Most Common Insurance Claims for Summertime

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Most Common Insurance Claims for Summertime

motorized boat on a lake

Most of us look forward to summer with its warmer days, trips to the pool, and endless barbecues. Like any season, however, summer comes with inherent hazards that can lead to property damage or injury if you don’t take precautions. Certain insurance claims are much more common in the hotter months. Knowing what to look out for can help you avoid having to file one of these common summertime insurance claims and possibly deal with costly damage. 

Top 5 Insurance Claims for Summer

1. Fires Outside the Home

Summer is the time for grilling. Unfortunately, grills are also a huge fire hazard resulting in millions of dollars in insurance claims every season. Gas-fueled grills, in particular, were responsible for 84 percent of all grill-related fires that occurred between 2014 and 2018. 

The National Fire Protection Association (NFPA) reported that the majority of grill, hibachi, or barbecue fires caused structural damage through an open patio or porch, with the cause of the fire most often being a gas leak or break.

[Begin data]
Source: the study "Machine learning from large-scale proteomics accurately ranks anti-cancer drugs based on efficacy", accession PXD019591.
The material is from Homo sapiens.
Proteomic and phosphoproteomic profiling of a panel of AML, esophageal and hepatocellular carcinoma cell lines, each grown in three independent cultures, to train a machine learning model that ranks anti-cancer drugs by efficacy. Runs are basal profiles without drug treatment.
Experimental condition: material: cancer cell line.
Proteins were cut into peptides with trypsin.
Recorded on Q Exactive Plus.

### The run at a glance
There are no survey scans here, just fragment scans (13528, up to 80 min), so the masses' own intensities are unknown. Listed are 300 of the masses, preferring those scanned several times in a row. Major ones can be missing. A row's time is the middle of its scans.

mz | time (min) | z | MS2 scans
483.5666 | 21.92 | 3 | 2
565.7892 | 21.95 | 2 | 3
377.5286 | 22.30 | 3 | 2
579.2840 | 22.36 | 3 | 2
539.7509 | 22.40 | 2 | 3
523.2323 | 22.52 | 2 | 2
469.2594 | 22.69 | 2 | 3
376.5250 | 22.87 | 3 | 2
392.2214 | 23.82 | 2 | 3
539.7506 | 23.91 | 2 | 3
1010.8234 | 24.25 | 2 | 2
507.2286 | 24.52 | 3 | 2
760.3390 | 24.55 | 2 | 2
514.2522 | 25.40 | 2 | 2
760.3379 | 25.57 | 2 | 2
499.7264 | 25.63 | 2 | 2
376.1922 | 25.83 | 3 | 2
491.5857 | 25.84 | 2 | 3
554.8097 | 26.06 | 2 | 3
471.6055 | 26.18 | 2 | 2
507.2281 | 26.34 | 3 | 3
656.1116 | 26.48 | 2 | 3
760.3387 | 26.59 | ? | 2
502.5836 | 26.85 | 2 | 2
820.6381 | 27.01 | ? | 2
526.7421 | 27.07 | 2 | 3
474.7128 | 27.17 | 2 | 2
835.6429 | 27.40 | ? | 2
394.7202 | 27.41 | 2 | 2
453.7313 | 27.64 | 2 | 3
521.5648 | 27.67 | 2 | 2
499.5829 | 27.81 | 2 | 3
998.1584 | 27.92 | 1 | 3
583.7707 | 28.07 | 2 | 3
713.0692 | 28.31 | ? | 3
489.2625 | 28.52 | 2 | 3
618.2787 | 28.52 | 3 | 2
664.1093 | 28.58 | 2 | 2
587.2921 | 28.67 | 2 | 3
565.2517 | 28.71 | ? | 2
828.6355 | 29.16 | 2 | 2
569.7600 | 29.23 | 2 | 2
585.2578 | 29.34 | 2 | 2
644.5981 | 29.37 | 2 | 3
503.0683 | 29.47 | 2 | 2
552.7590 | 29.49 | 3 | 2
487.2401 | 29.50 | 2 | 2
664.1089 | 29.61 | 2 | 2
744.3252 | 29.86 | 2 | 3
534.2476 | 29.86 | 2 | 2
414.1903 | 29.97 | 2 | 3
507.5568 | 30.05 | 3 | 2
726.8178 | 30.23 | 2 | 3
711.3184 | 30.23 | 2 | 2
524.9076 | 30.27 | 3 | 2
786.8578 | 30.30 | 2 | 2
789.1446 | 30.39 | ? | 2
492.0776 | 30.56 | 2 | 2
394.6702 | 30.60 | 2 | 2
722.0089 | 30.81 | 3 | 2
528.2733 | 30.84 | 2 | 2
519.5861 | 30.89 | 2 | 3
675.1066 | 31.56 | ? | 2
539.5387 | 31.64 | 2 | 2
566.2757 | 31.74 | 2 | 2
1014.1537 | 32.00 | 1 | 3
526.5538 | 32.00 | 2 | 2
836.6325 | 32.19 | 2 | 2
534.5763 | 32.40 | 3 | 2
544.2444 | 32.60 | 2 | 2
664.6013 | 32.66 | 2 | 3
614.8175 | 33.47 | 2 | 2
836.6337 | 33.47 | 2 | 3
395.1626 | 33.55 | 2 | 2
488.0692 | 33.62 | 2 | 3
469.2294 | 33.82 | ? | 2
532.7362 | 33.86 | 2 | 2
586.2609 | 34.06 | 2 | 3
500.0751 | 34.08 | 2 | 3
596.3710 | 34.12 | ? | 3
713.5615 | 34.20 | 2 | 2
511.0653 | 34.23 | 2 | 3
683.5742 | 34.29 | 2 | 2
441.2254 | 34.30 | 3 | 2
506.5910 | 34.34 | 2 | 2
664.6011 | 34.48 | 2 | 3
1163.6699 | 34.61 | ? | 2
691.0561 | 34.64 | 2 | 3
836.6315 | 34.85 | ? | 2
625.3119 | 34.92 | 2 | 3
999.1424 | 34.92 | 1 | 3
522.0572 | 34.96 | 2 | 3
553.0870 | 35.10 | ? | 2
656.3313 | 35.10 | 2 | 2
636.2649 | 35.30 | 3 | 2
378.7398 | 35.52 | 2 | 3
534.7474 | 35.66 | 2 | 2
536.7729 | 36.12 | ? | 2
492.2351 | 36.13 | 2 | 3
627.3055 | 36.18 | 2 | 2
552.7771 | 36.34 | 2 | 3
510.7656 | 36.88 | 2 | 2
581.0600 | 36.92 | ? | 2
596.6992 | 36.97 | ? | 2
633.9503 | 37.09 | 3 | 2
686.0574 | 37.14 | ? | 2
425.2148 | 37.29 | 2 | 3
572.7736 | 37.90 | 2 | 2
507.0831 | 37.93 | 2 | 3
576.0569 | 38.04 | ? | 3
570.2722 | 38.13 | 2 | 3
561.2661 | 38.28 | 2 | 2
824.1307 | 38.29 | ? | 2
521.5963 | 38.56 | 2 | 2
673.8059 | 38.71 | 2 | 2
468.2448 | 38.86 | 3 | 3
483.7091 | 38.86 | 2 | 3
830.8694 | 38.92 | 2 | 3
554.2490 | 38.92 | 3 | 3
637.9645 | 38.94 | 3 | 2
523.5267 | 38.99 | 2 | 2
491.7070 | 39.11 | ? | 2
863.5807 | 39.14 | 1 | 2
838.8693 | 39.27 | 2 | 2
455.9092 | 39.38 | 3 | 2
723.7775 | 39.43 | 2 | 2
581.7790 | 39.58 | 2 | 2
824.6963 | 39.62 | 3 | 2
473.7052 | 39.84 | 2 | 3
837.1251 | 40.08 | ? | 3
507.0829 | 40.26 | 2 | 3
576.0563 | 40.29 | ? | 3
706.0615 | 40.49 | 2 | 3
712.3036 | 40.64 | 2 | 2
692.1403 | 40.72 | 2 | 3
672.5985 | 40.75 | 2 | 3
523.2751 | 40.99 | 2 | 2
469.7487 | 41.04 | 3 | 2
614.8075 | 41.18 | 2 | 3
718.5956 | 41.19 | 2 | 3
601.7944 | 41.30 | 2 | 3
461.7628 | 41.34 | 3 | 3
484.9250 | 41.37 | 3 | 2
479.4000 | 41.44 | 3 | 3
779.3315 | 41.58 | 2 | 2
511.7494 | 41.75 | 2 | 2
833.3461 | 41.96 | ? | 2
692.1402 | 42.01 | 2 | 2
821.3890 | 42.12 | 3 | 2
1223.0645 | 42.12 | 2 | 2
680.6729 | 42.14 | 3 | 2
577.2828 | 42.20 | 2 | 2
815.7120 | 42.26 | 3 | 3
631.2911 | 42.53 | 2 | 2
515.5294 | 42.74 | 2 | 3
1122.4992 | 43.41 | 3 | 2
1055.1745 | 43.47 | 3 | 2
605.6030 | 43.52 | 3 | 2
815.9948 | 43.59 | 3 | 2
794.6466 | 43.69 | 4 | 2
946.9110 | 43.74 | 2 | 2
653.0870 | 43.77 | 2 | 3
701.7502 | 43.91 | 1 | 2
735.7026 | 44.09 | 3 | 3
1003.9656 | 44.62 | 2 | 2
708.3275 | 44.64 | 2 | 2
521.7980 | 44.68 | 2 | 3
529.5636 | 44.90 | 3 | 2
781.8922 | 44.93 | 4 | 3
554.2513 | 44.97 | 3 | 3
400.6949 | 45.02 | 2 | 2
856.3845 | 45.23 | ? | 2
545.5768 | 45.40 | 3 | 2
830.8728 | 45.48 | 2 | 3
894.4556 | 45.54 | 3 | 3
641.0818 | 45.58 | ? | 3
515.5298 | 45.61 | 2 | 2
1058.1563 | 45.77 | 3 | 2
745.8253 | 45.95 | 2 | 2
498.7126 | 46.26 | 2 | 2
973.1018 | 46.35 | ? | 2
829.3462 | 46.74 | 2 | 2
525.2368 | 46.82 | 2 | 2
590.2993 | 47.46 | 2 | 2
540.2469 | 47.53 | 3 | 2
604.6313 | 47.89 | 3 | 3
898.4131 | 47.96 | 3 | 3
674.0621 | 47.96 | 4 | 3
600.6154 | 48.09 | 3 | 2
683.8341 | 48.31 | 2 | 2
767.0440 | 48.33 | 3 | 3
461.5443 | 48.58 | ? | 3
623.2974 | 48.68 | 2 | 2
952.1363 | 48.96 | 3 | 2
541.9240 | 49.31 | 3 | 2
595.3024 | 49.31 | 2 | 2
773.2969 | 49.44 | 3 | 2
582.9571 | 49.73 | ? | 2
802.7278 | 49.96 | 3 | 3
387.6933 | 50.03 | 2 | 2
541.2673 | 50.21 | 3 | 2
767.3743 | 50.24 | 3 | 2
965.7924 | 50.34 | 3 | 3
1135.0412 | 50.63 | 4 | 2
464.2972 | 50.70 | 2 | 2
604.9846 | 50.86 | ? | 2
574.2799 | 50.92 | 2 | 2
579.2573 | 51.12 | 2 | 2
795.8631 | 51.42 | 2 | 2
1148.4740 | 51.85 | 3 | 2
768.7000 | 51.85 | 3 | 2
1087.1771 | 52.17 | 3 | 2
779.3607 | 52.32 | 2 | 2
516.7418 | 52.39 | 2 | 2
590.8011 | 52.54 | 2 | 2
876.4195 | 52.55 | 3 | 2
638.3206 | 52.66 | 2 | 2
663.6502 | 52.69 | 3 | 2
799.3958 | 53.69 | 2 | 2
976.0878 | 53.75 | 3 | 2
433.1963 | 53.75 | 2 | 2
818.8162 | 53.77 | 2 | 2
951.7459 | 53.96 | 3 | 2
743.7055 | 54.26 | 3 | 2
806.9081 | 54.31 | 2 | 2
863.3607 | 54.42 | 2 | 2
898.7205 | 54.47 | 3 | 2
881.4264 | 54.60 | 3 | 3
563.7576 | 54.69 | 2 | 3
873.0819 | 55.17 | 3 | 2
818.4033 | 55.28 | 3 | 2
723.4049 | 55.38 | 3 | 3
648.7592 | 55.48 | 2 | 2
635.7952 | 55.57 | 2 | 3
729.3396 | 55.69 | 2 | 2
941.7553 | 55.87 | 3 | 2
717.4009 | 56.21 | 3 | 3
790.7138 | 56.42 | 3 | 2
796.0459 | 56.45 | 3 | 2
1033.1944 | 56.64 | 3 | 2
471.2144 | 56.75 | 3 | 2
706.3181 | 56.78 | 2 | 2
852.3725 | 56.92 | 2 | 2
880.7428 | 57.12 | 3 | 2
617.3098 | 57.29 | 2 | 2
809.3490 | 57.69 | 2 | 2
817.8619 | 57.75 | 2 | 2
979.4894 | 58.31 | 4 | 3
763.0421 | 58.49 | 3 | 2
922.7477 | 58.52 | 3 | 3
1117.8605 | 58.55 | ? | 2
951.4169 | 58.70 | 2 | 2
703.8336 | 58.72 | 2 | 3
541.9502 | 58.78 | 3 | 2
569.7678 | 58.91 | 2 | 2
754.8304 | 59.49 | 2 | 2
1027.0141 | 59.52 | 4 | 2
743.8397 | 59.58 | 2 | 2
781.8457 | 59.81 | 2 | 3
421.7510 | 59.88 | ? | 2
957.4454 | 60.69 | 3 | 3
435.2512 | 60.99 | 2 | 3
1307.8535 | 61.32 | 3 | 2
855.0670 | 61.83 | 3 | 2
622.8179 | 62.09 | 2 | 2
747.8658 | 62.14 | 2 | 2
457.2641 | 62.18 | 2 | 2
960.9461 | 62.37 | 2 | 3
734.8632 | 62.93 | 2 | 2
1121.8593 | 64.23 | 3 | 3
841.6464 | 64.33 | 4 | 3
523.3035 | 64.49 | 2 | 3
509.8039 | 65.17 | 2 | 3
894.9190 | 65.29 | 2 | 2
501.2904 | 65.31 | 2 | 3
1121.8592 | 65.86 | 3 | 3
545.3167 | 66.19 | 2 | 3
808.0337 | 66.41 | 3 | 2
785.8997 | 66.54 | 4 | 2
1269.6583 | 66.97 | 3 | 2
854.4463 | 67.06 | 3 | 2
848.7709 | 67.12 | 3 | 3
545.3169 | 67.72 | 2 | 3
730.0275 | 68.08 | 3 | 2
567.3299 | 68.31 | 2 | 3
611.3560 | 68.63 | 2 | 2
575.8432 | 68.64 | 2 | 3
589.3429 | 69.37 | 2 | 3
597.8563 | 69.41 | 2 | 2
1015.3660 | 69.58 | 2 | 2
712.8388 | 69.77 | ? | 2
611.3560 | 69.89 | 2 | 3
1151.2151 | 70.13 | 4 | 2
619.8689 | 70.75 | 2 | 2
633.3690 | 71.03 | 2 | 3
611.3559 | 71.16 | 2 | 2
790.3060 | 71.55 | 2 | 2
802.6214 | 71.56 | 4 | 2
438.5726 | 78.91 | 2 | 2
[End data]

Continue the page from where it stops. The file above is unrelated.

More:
With that in mind, the number one way to avoid a fire caused by your grill is to never leave the grill unattended and keep it regularly maintained. In addition, take the following steps to reduce the likelihood of a gas grill fire:

  • Regularly clean your grill with a wire brush and remove ash-build up
  • Make sure the area around your grill is clear and far away from anything that could catch fire, such as patio furniture cushions, the grill cover, or plants/shrubs. 

You will also want to review your homeowner’s insurance policy to be sure it covers fires outside the home. Structural fires are generally considered a “covered peril” under most policies, but it doesn’t hurt to be sure.